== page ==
Mildred Peirce Assignment
1. In her article, "The Genre", Jeanine Basinger says there are 3 main purposes of the Woman’s Film. Which purpose (choose one) do you think best describes the messages in Mildred Pierce? Explain why.
Jeanine Basinger's article, "The Genre" discusses 3 main purposes of the Woman's film. I believe the purpose that best describes the message in Mildred Pierce would be the purpose of choices. Mildred Pierce makes many choices that have a relation on what tends to happen in the next chain of events. The reason she makes these choices is to make her current situation better in any way possible. The ability to make a choice is the underlying message that the story makes. For example, Mildred is in a situation where she is jobless and does not have a husband who can support her. Therefore she steps out of her boundaries and takes a stand to find a job and eventually open a business. She does become successful but she has to give up on her personal life to become more successful and support her daughter. She chooses this lifestyle and has lives with the downfalls of the choices she made. In this case, she is dealing with the downfall of working very hard and not having much of a personal life. This suggests the fact that a woman has to choose from a bunch of choices.
2. Into which Women’s Film category (Molly Haskell's four categories) would you place Mildred Pierce? Why? (Use the Woman's Film Lecture notes for this question).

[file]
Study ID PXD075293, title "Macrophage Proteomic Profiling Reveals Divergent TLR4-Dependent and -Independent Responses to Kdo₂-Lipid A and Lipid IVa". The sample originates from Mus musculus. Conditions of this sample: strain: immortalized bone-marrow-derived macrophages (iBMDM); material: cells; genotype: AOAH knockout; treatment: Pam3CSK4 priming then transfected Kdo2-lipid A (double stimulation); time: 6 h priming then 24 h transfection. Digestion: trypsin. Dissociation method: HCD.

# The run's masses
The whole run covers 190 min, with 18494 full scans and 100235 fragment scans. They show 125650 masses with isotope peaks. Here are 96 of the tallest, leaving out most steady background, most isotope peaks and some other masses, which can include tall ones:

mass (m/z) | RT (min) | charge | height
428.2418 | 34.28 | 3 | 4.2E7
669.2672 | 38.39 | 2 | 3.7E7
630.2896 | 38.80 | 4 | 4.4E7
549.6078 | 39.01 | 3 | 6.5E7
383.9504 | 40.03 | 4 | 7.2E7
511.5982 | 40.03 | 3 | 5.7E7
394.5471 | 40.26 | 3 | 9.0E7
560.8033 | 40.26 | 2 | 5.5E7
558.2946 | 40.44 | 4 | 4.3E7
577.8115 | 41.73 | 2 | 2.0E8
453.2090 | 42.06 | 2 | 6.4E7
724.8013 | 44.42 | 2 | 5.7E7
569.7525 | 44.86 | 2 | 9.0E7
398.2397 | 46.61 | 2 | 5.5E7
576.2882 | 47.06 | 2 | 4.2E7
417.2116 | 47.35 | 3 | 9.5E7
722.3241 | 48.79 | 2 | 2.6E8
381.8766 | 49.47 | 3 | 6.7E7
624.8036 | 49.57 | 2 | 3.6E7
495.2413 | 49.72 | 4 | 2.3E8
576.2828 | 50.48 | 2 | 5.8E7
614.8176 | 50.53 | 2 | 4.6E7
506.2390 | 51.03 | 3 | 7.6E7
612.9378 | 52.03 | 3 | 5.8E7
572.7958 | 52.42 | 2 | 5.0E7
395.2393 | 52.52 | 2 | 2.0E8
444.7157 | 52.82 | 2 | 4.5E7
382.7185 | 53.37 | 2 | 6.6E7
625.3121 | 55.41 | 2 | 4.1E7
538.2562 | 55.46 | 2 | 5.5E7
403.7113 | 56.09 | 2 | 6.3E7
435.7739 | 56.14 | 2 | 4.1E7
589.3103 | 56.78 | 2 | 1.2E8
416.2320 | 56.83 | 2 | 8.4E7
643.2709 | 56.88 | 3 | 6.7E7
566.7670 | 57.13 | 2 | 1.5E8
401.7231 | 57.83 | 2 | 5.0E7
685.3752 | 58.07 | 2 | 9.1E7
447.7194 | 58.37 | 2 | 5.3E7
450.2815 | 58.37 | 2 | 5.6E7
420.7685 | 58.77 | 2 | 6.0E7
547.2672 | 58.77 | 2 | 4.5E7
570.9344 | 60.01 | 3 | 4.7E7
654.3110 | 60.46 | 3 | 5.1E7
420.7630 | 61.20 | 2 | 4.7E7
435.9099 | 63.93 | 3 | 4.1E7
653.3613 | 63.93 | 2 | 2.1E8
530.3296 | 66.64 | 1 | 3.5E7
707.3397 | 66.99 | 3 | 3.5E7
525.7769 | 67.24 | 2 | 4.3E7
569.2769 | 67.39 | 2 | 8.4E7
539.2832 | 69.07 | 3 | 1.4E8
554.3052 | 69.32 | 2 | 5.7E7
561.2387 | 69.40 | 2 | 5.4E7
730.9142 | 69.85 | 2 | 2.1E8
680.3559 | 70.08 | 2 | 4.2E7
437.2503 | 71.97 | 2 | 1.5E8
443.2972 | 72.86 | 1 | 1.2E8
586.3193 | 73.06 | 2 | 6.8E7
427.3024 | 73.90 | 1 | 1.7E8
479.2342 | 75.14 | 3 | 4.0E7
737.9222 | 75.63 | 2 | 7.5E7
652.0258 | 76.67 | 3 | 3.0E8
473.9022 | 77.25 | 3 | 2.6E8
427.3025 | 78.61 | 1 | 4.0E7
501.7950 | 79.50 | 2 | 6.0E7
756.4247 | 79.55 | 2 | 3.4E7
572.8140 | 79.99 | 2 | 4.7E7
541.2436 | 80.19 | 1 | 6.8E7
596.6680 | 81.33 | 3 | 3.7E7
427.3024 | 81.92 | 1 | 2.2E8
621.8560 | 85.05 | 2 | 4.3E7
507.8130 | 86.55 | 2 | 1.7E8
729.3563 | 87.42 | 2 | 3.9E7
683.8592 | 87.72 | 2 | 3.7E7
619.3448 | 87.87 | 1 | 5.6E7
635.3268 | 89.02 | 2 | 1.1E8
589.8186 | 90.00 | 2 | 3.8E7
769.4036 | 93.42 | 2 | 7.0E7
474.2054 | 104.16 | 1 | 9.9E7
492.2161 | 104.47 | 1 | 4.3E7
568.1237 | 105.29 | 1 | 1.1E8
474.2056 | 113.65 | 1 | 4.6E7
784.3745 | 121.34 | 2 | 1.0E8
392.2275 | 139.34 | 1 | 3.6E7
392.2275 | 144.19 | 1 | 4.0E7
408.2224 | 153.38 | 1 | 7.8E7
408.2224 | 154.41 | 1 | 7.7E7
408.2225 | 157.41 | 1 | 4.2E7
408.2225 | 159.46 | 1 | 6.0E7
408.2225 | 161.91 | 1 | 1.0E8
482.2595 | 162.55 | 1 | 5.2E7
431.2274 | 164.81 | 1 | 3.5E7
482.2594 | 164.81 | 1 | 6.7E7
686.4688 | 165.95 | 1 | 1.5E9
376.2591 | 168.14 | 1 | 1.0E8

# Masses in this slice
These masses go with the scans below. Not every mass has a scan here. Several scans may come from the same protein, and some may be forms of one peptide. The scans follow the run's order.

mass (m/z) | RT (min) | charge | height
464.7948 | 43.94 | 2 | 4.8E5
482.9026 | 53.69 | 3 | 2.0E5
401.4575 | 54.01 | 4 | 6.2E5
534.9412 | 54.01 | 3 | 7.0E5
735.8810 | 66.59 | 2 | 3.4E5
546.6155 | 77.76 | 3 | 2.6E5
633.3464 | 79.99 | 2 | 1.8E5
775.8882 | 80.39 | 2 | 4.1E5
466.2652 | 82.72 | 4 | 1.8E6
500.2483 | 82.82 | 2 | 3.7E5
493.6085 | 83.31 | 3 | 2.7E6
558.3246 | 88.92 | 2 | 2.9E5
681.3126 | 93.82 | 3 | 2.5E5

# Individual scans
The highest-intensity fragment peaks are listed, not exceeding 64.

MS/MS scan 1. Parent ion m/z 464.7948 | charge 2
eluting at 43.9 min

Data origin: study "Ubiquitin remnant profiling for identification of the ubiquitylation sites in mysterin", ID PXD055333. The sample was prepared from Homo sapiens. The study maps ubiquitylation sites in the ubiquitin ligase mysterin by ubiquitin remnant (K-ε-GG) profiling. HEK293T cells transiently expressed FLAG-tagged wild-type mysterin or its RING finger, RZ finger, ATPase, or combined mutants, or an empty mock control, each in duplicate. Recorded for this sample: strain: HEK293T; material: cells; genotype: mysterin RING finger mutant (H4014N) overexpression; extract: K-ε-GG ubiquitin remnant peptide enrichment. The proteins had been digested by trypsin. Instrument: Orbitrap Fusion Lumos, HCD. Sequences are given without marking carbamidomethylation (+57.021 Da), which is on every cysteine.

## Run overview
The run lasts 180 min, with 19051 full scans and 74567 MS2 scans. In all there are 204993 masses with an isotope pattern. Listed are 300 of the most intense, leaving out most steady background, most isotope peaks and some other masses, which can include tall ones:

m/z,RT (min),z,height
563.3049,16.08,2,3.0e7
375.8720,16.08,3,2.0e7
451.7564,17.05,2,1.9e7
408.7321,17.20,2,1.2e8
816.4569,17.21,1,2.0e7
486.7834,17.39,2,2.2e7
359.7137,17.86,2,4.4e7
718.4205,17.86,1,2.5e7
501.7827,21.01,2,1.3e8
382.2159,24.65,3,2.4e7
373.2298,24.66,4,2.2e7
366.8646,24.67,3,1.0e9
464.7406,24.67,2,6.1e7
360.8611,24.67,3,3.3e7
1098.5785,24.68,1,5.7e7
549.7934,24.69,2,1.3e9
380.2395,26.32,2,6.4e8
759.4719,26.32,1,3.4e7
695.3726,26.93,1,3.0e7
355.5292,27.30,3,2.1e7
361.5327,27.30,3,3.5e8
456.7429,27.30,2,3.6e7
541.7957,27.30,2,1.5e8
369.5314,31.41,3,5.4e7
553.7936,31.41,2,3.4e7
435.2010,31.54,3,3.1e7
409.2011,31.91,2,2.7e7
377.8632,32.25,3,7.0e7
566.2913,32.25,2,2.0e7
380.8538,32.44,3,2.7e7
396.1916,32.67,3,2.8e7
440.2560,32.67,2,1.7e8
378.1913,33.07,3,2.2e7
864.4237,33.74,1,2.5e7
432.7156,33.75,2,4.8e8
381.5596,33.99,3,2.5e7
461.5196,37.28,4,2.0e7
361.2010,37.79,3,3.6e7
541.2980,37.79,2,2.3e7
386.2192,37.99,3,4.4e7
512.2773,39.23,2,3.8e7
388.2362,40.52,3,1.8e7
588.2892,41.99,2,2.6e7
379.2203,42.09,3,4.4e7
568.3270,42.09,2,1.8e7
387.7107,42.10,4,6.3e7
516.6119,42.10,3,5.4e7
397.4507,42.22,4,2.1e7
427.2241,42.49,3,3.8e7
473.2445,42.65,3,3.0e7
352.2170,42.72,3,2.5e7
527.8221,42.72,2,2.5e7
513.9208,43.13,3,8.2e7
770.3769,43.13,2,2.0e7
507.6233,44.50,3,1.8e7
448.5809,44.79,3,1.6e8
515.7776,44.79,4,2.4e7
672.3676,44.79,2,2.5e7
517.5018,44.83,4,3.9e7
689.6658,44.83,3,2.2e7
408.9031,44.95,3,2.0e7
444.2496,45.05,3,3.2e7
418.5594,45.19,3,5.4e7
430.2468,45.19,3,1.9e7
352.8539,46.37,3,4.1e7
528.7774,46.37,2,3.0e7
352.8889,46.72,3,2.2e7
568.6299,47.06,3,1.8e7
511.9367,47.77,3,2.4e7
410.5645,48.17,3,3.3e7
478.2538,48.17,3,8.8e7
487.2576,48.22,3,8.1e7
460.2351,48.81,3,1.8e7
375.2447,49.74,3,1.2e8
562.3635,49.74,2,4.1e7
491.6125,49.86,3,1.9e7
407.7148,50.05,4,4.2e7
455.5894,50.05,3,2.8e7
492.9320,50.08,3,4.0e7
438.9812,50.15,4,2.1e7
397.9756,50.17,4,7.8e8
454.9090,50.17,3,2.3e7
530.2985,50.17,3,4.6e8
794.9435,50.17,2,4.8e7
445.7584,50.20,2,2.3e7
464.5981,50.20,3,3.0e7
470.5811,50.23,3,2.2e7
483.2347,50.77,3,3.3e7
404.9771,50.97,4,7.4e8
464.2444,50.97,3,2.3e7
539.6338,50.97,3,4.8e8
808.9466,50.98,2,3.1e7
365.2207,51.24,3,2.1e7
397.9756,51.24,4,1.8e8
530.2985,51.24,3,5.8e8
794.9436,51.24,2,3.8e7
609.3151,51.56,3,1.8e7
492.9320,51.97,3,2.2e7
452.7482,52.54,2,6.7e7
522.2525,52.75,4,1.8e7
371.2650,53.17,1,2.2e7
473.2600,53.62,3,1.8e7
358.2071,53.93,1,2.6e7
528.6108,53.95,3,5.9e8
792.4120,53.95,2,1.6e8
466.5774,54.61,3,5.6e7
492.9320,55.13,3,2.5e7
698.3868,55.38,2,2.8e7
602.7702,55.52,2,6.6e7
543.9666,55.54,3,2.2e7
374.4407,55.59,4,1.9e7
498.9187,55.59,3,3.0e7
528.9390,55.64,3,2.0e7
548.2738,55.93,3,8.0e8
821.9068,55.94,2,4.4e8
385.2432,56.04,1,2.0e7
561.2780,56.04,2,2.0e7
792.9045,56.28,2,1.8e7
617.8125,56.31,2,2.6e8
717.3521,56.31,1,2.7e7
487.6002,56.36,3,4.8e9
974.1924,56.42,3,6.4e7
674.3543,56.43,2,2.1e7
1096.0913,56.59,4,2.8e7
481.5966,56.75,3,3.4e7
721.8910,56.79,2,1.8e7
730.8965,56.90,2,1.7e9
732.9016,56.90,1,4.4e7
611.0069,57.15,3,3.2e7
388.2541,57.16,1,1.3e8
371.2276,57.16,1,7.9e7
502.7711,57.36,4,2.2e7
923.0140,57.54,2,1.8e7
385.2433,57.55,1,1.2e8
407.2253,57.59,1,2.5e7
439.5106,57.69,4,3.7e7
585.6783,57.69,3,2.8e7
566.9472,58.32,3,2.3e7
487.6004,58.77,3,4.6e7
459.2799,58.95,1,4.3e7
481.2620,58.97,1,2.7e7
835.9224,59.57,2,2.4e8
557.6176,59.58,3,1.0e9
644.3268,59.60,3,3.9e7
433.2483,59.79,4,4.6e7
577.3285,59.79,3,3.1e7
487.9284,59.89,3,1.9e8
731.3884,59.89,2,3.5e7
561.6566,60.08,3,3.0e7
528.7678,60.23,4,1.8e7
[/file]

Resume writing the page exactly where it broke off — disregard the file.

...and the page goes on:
Molly Haskell discusses four categories in Women’s Film- sacrifice, affliction, choice, and competition. Mildred Peirce would definitely be considered in the sacrifice category, because the whole movie is about Mildred making sacrifices to satisfy her daughter Velds needs and wants. This was shown right in the beginning when Bert left Mildred because she cared more for her daughters then him. After having custody you were shown how hard Mildred worked to provide for her daughters, working as a waitress. To satisfy her eldest daughters needs, she quit her job and took the risk of opening up a restaurant so her daughter wouldn’t be ashamed. Secondly, she married a person that she didn’t love and risked her business, just so her daughter would stay next to her and have a mansion to live in. Furthermore, went to the extent of lying for her daughter that she murdered her husband instead of her daughter. All these examples portray that Mildred Peirce belongs in the sacrifice category.
3. Robin Morrison contends that Mildred cannot be seen as a “good mother” because she’s working outside the home – in what ways is she shown to be a “bad mother”? Please employ critical analysis and situate Mildred Pierce within a framework of socially constructed gendered expectations. In other words, how is Mildred Pierce expected to behave by social standards? How does she depart from those socially enacted rules of gender and what are the consequences of that departure?